...the story of the Triumphal Way. ...follow the triumphal path on the plan, and explain the entire route in Roman-pagan-triumphal ritual terms. ...bring up the essential concept of reenactment, the reenactment that Piranesi here designed, especially the well planned sequence of stadia and theaters along the way. Piranesi made use of what was actually once there.
When the route reaches the wall at the Temple of Janus, attention turns to Triumphal Arch-Gate, which is closed during the years of inactivity. Does the Triumphal Way then bounce off the wall and go back the way it came? Does the Temple of Janus allow us to go in either direction? (Other clues of inversion abound: obelisk in the Horti Salustiani, Porticus Phillippi, the Arches along the Via Lata, the Via Flaminia, the Circus Flaminia, the obelisks at Augustus's Tomb. The recurring inversion theme points to a greater meaning/symbolism.) The Temple (arch) of Janus represents the Arch of Janus built by Constantine (who might himself be called the Janus figure of Christianity) and this is the initiation of the way of Christianity's triumph: the profane to the sacred; the forest, hell, purgatory, heaven; the path of salvation through Christ and the Church.)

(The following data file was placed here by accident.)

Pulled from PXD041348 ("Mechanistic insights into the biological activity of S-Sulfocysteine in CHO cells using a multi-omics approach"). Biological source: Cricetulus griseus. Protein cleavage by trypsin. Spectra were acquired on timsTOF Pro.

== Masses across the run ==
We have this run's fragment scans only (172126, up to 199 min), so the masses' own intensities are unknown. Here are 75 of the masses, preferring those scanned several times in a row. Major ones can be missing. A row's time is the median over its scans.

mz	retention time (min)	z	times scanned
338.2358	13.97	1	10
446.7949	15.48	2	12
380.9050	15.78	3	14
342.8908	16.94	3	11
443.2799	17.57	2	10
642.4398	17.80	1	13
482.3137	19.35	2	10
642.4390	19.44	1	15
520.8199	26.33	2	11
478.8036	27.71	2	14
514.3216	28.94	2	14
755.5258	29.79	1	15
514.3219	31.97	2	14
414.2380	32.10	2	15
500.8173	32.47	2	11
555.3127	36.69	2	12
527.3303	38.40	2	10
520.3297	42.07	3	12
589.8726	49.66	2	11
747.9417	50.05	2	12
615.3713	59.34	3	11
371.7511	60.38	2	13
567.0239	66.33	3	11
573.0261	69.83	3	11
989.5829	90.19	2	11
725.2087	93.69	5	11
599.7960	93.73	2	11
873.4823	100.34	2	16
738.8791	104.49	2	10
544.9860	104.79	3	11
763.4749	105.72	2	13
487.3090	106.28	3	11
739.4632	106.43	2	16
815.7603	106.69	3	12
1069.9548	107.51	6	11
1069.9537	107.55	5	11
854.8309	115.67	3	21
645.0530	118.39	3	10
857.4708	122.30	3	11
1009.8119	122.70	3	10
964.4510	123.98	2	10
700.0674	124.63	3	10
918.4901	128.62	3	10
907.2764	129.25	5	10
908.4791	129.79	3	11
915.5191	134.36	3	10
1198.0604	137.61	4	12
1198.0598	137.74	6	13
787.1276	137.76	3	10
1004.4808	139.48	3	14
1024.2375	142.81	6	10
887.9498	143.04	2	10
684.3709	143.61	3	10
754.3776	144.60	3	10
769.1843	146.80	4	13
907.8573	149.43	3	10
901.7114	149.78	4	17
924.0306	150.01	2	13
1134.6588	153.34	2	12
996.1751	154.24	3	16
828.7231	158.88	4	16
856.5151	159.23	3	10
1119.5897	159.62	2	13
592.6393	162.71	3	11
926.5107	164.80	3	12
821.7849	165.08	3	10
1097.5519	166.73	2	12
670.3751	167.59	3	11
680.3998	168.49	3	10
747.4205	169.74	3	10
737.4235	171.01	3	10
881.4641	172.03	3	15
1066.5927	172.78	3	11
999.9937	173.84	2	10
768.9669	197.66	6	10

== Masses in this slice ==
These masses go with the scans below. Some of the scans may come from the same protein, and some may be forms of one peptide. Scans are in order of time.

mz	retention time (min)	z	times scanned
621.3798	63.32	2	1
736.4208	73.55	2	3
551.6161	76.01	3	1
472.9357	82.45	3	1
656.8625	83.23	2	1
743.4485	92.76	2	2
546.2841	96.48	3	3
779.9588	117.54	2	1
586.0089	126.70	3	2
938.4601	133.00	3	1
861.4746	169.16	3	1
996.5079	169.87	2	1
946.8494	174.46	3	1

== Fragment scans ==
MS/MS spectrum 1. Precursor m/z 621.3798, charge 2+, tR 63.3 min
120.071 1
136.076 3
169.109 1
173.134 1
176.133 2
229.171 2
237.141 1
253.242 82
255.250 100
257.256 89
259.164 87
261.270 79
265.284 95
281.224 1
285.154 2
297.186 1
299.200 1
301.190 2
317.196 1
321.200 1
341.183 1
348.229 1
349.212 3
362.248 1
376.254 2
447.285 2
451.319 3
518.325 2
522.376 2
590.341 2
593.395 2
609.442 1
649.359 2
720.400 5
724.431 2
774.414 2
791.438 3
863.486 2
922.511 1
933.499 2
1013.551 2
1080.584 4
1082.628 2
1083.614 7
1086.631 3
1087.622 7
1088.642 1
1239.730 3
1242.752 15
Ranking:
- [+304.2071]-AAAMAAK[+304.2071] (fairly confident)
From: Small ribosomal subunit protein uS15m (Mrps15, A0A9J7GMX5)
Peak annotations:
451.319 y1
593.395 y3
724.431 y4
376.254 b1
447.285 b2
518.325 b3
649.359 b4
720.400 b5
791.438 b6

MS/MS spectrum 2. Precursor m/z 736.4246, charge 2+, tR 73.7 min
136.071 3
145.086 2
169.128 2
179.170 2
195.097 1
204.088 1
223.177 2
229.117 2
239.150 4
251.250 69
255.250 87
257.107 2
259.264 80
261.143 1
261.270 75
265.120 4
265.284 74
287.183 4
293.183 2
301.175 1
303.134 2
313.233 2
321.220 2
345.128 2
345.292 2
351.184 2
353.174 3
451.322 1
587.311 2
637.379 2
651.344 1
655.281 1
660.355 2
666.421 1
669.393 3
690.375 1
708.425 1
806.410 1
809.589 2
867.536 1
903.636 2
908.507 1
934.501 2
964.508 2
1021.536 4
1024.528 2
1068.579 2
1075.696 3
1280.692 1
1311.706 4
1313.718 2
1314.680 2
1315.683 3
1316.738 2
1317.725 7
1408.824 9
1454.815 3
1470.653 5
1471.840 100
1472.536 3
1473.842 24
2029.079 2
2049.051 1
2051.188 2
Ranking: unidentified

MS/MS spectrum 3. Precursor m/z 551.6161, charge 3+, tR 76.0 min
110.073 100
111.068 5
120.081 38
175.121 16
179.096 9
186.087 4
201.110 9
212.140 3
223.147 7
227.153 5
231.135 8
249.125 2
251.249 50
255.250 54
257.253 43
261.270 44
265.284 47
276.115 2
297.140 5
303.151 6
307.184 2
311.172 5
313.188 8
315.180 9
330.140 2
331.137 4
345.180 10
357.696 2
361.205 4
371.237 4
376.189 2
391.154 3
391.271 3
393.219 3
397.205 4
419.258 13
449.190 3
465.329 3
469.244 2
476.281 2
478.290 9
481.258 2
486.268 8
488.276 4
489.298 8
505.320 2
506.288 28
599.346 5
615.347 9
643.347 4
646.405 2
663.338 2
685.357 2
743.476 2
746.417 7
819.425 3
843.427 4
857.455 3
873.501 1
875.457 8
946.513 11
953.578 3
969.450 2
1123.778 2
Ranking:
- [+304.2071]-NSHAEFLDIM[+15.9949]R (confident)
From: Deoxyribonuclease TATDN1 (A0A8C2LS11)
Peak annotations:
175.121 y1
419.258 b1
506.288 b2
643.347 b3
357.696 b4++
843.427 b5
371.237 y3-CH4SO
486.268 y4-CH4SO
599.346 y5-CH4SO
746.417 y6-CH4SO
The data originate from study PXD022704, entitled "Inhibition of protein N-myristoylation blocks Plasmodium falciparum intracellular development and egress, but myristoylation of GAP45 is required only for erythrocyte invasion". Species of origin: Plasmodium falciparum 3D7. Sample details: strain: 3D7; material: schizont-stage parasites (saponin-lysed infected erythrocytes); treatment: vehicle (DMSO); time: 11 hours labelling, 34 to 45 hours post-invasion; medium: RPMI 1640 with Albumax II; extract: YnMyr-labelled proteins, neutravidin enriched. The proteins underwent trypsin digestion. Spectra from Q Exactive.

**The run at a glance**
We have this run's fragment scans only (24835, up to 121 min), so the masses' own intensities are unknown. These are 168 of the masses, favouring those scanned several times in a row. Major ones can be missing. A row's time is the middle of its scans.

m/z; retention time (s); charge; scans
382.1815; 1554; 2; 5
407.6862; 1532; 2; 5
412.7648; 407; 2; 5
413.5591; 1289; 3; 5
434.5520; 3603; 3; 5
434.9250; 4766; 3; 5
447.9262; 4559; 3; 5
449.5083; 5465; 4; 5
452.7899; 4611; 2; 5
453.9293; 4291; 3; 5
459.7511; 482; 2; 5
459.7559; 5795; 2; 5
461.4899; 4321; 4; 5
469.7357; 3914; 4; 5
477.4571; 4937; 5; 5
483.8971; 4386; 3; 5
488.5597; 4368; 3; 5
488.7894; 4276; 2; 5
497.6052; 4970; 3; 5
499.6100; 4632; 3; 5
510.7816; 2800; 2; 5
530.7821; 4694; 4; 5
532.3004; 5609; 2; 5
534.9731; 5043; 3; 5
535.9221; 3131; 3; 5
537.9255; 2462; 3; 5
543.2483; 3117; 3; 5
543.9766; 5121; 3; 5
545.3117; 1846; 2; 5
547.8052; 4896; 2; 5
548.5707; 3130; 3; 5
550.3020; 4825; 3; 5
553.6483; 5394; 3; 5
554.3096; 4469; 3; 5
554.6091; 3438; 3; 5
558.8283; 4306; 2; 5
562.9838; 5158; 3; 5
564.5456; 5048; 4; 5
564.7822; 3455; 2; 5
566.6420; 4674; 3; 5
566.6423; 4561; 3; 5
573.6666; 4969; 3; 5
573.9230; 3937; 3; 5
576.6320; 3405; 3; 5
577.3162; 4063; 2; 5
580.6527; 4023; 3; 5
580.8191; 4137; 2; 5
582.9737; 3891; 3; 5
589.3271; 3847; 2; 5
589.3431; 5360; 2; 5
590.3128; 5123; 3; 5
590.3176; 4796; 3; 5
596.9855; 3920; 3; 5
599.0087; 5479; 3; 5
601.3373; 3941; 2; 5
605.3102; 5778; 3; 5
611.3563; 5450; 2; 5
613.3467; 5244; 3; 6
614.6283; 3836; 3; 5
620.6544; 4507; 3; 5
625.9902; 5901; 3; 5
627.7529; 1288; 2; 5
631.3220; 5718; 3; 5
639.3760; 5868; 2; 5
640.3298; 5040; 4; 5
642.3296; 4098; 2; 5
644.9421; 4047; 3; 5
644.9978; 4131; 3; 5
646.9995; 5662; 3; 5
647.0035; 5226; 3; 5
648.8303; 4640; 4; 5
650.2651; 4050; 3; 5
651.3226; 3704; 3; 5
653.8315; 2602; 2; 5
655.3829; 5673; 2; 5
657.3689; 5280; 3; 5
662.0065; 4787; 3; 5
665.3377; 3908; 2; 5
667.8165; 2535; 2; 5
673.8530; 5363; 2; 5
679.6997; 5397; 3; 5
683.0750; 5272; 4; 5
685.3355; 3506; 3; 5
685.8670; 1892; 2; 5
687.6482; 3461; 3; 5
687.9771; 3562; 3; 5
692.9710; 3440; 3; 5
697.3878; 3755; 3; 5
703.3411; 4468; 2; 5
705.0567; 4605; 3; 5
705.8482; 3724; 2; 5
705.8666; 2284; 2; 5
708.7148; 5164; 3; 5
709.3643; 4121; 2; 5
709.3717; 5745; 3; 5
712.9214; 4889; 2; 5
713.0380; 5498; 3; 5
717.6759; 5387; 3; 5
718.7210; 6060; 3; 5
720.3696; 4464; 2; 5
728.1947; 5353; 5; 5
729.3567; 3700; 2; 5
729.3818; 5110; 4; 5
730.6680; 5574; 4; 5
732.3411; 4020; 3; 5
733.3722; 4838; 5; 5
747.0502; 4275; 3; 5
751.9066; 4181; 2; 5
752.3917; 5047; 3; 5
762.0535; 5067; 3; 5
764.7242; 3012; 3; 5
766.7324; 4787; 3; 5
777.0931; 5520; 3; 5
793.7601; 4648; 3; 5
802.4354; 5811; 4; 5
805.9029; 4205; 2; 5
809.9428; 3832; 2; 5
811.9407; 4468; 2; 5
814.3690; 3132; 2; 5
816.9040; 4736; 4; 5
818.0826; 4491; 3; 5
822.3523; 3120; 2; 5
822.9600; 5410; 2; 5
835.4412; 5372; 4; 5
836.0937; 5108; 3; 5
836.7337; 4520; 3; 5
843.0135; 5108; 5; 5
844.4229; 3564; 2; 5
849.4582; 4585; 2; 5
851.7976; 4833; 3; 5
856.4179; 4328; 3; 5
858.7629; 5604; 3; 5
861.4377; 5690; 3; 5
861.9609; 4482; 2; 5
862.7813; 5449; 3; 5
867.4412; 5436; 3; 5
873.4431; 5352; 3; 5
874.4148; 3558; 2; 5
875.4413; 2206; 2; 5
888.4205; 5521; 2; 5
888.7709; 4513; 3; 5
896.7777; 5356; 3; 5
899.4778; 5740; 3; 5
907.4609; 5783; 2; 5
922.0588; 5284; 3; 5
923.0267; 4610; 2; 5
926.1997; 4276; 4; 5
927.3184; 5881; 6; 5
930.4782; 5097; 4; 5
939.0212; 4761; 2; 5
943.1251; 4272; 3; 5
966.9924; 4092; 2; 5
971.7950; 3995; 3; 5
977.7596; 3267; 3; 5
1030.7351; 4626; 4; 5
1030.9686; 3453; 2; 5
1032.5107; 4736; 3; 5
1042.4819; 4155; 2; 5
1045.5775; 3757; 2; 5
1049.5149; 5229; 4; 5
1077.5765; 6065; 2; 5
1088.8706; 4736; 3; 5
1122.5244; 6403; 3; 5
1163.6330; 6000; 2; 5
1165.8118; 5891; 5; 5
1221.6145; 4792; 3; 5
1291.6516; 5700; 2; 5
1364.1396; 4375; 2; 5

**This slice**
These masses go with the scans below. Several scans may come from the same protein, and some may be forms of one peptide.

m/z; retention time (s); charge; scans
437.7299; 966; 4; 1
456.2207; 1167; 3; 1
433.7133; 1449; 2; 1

...the way from the profane to the sacred ends at the Area-Templum Martis as symbolic of the union of the most sacred site ancient Rome (or at least its point of origin) with the most sacred site of Christian Rome (St. Peter's place of burial) and also the point of origin of Christian Rome.
The garden of Nero is the ultimate field of inversion: Horti Neroniani to Vatican City, the garden of antichrist to the Church as the Body of Christ, the foremost seat of the Church of Christ, and finally St. Peter's inverted crucifixion begins the conversion of Rome.